I'm trying to understand the impact of using UART communication of the Raspberry's GPIO pins. So I'm reading the Raspberry UART documentation, but I'm not sure if I get everything right.

It says:

By default, on Raspberry Pis equipped with the wireless/Bluetooth module (Raspberry Pi 3 and Raspberry Pi Zero W), the PL011 UART is connected to the BT module

I'm not sure what "connected" means in this context. Because it says "by default", it seems to me that there are other options, potentially configurable, so it's just a software connection.

Later, the documentation says

pi3-disable-bt disables the Bluetooth device and restores UART0/ttyAMA0 to GPIOs 14 and 15.

So does "connected" mean that a) the bluetooth data is forwarded/copied to the PL011 UART (one-way)? Or b) does it also mean that writing to the GPIO pins will send data over bluetooth (two-way)? Or c) the connection between Bluetooth and UART on GPIO pins is an exclusive one. You could either use Bluetooth or use UART.

Last, I have a question on the sentence

pi3-miniuart-bt switches the Raspberry Pi 3 and Raspberry Pi Zero W Bluetooth function to use the mini UART (ttyS0), and restores UART0/ttyAMA0 to GPIOs 14 and 15.

in combination with

The particular deficiencies of the mini UART compared to the PL011 are : [...] [long list of disadvantages]

Since I need Bluetooth and UART, this seems to be the right option to me. Does Bluetooth work really fine using the Mini-UART? I definitely don't like to have Bluetooth issues.

I don't consider the suggested duplicate How do I make serial work on the Raspberry Pi3 , Pi3B+, PiZeroW as a duplicate, because

a) my question is about the impact, not on how to make it work.


The /dev/ttyAMA0 previously used to access the UART now connects to Bluetooth.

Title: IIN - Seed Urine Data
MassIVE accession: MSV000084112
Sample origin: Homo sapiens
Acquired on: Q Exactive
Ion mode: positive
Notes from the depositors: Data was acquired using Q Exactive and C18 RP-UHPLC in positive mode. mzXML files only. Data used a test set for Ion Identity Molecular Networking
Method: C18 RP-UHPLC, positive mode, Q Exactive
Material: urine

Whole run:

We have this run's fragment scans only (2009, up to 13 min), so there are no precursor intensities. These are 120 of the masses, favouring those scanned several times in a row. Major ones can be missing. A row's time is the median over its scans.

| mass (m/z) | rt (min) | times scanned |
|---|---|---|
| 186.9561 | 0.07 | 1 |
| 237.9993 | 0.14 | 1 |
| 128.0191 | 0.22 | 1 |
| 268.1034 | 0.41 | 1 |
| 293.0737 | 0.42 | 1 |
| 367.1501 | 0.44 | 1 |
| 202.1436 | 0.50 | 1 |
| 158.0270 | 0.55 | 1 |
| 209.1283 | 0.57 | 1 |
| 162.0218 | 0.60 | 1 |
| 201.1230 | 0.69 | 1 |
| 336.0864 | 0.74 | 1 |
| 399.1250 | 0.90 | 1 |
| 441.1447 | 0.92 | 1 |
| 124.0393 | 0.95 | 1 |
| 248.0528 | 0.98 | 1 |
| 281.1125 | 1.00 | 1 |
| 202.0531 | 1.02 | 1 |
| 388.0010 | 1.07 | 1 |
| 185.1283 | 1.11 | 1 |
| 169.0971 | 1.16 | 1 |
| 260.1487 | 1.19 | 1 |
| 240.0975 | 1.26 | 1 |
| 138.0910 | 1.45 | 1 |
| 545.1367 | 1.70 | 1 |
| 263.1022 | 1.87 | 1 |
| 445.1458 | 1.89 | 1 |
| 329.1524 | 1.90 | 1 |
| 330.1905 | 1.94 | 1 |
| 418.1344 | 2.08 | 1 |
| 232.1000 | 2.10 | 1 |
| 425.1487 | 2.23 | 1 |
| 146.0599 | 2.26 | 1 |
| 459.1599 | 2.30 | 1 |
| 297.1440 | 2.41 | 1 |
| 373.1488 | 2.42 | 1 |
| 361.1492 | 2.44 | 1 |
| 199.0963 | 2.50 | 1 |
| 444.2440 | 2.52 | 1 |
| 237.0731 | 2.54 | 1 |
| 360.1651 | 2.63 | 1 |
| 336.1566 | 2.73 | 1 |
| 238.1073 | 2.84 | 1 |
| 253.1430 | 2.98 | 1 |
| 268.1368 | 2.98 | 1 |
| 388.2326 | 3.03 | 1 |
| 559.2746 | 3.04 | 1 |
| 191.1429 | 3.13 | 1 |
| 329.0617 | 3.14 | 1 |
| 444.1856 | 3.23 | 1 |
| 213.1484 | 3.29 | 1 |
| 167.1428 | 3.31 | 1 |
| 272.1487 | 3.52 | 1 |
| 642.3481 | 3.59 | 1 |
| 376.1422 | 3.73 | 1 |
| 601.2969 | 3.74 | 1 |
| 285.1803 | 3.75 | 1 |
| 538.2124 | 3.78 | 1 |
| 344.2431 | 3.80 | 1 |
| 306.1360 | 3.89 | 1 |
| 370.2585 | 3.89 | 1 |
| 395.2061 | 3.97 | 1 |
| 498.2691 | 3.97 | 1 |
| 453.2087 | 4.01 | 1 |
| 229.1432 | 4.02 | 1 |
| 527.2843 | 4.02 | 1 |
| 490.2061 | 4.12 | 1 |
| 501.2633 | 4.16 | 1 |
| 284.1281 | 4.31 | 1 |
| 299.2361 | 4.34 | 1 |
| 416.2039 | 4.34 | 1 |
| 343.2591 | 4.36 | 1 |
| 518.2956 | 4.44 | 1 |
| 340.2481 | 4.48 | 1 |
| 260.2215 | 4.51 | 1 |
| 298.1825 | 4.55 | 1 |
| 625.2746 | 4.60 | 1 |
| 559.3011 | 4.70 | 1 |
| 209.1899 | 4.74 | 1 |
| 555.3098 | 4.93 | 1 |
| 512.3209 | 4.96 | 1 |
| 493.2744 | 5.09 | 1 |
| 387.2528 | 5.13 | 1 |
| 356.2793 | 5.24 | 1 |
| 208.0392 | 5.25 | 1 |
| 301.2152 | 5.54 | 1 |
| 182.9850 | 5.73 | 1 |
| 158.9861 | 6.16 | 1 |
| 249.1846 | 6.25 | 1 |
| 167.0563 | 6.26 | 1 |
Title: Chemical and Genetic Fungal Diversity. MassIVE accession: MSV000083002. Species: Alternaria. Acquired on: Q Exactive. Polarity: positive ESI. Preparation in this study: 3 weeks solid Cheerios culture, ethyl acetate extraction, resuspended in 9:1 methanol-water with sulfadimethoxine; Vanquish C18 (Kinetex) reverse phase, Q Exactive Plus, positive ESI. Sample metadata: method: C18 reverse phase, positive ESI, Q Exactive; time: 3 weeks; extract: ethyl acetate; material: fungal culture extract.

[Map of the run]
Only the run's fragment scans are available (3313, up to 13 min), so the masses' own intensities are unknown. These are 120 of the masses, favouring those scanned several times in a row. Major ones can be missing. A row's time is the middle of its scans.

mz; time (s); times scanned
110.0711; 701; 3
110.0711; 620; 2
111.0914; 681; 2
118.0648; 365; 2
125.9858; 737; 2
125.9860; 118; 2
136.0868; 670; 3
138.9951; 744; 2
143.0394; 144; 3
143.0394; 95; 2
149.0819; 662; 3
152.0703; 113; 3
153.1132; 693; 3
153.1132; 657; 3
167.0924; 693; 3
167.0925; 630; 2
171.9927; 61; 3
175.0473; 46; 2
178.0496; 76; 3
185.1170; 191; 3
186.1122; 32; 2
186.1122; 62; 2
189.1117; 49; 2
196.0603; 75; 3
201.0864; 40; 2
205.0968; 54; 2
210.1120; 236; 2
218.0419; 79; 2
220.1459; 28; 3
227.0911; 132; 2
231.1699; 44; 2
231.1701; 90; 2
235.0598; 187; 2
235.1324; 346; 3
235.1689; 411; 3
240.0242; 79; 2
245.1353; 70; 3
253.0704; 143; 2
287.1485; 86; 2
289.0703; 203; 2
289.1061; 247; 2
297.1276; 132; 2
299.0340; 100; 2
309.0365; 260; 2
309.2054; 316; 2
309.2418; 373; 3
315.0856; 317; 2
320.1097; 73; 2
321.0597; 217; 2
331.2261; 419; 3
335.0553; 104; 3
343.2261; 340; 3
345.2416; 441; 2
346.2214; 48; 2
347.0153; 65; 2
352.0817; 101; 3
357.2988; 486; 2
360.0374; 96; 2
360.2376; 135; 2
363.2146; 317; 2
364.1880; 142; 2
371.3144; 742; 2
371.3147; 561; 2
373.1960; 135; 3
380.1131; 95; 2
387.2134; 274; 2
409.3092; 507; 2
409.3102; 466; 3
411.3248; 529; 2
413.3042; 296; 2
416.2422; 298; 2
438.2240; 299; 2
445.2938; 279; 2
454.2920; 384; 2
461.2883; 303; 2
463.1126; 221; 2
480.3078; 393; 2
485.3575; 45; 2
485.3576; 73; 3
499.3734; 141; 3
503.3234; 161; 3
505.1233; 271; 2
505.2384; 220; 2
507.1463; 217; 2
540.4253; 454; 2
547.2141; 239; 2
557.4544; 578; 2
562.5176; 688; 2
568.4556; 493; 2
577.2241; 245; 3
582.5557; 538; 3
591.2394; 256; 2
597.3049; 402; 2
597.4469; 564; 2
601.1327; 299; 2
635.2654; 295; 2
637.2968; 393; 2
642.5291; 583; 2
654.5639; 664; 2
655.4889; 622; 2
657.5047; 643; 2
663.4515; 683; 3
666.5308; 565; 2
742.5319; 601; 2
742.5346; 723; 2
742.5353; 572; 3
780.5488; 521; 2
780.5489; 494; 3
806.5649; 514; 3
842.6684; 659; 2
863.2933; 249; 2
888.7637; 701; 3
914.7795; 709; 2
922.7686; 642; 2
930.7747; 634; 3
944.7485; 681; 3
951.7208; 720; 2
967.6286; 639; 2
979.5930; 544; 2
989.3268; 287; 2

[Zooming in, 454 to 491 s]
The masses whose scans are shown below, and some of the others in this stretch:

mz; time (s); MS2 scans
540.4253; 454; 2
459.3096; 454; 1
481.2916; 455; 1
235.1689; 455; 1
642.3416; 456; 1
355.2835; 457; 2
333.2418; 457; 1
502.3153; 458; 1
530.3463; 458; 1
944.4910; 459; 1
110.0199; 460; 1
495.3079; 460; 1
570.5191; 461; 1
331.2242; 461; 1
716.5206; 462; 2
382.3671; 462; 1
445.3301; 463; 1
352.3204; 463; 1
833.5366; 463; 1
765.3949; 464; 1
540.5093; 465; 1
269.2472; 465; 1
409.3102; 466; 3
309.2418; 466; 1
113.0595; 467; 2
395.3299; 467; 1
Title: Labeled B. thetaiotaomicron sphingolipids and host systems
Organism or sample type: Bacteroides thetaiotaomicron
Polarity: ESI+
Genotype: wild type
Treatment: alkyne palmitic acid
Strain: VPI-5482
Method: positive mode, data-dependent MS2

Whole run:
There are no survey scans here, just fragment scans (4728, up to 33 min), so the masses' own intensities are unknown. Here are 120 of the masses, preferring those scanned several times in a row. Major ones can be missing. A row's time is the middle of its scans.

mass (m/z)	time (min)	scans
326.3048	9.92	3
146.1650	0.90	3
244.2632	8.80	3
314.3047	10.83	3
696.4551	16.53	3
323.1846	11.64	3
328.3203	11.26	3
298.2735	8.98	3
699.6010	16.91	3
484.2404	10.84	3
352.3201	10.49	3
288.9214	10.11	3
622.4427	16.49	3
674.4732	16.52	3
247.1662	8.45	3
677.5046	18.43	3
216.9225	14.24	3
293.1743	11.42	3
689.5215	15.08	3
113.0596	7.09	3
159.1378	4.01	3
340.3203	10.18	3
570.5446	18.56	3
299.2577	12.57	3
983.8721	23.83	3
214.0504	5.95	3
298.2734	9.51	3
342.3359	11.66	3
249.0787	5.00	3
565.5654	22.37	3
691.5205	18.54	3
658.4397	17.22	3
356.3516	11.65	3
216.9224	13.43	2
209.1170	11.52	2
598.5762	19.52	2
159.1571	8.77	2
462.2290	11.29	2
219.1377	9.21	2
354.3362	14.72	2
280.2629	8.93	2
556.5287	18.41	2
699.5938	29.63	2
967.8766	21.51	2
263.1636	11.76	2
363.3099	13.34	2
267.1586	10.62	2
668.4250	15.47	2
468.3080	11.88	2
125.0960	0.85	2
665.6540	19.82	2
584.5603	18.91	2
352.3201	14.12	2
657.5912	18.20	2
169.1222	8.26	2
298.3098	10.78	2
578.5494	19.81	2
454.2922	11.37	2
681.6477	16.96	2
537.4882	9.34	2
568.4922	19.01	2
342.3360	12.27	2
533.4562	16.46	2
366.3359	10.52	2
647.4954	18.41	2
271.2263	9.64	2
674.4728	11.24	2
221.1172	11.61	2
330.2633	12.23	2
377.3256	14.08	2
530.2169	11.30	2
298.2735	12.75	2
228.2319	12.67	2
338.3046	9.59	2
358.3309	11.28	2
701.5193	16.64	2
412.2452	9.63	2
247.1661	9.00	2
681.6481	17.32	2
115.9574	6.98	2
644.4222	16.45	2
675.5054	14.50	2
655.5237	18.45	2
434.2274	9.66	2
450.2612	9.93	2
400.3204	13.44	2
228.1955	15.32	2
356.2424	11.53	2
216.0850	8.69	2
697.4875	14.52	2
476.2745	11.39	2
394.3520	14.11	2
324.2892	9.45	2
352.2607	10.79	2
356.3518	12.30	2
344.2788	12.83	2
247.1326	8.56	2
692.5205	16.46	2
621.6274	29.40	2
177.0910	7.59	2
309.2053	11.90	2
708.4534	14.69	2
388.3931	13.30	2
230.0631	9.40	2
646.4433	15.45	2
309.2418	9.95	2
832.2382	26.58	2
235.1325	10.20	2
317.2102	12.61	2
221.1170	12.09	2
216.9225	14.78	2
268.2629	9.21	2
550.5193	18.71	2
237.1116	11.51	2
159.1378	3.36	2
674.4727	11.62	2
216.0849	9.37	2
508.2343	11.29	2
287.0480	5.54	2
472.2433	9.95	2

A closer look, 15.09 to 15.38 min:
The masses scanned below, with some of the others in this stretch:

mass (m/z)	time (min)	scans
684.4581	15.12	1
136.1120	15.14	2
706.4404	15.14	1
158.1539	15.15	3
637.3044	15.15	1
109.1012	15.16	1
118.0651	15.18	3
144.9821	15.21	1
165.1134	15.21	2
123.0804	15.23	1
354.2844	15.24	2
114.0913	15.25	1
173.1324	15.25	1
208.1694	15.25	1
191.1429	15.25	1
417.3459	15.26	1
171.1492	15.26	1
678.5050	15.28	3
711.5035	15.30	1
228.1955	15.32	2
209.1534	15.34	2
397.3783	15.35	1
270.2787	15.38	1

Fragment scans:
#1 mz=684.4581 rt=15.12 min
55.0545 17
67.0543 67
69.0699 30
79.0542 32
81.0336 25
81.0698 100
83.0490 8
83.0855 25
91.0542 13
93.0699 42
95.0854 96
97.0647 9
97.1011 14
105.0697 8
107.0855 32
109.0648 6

is something I already know (mentioned above), except for the term "connect", which is also not defined in the answers.


Unfortunately there are a number of other consequences: [...]

which are already listed in the official documentation which I linked to.


the answers

if you want to change the blutooth to miniuart port(bad)


just says "it's bad", but does not define how bad it is.

  • Possible duplicate of How do I make serial work on the Raspberry Pi3 , Pi3B+, PiZeroW
    – Milliways
    Commented Jan 1, 2019 at 22:31
  • While the SPI port has input/output buffers, the TxD and RxD pins on newer models are only 8 bytes deep, and no RTC or CTS. You are essentially bit-banging the port to read and write data to/from specific self-created larger main buffers. Another negative is that it runs on system clock, so for SPI and serial ports to be stable you need to fix the system clock frequency.
    – user96236
    Commented Jan 2, 2019 at 0:06

2 Answers 2


The three options are:

default configuration

  • UART0/ttyAMA0 to Bluetooth
  • Mini-UART/dev/ttyS0 to GPIOs 14 and 15


  • no Bluetooth support
  • UART0/ttyAMA0 to GPIOs 14 and 15


  • Mini-UART/ttyS0 connected to Bluetooth
  • UART0/ttyAMA0 to GPIOs 14 and 15

In general, the Mini-UART has one big pitfall. It doesn't have its own clock source, so the UART bitrate depends on the CPU clock. Which means you have to set a fixed CPU clock for reliable communication. For serial console this is usually not a problem because it's a debugging tool.

  • Does that mean I have to set a fixed baud rate so that Bluetooth works reliably? Is that all? Commented Jan 2, 2019 at 19:45
  • The problem is that the actual baud rate depends on both the baud rate setting registers and the SoCs core clock (note: not the CPU clock). So if you want the mini-uart to work reliablly you have to lock the frequency of the SoC core clock. raspberrypi.org/documentation/configuration/uart.md Commented Jan 2, 2019 at 19:48
  • On the CM, does "Connect to bluetooth" mean GPIO32/33? Should I use "pi3-miniuart-bt" to enable /dev/ttyS0
    – hultqvist
    Commented May 9, 2019 at 15:01
  • Honestly, no idea.
    – Janka
    Commented May 9, 2019 at 18:02

(See Janka's answer for the practical implications, I just wanted to clear up another aspect of the question).

so it's just a software connection.

Not exactly.

The BCM283x SoCs like many higher end microcontrollers and SoCs has a pin mux unit. This allows different combinations of perhiperals to be connected to the pins of the SoC.

The BCM283x SoC has two UARTs, the "Mini UART" and the "Full UART". The pin muxing functionality in the SoC can be used to connect either of these UARTs to either the serial pins on the GPIO header or to the on-board bluetooh.

Your Answer

By clicking “Post Your Answer”, you agree to our terms of service and acknowledge you have read our privacy policy.

Not the answer you're looking for? Browse other questions tagged or ask your own question.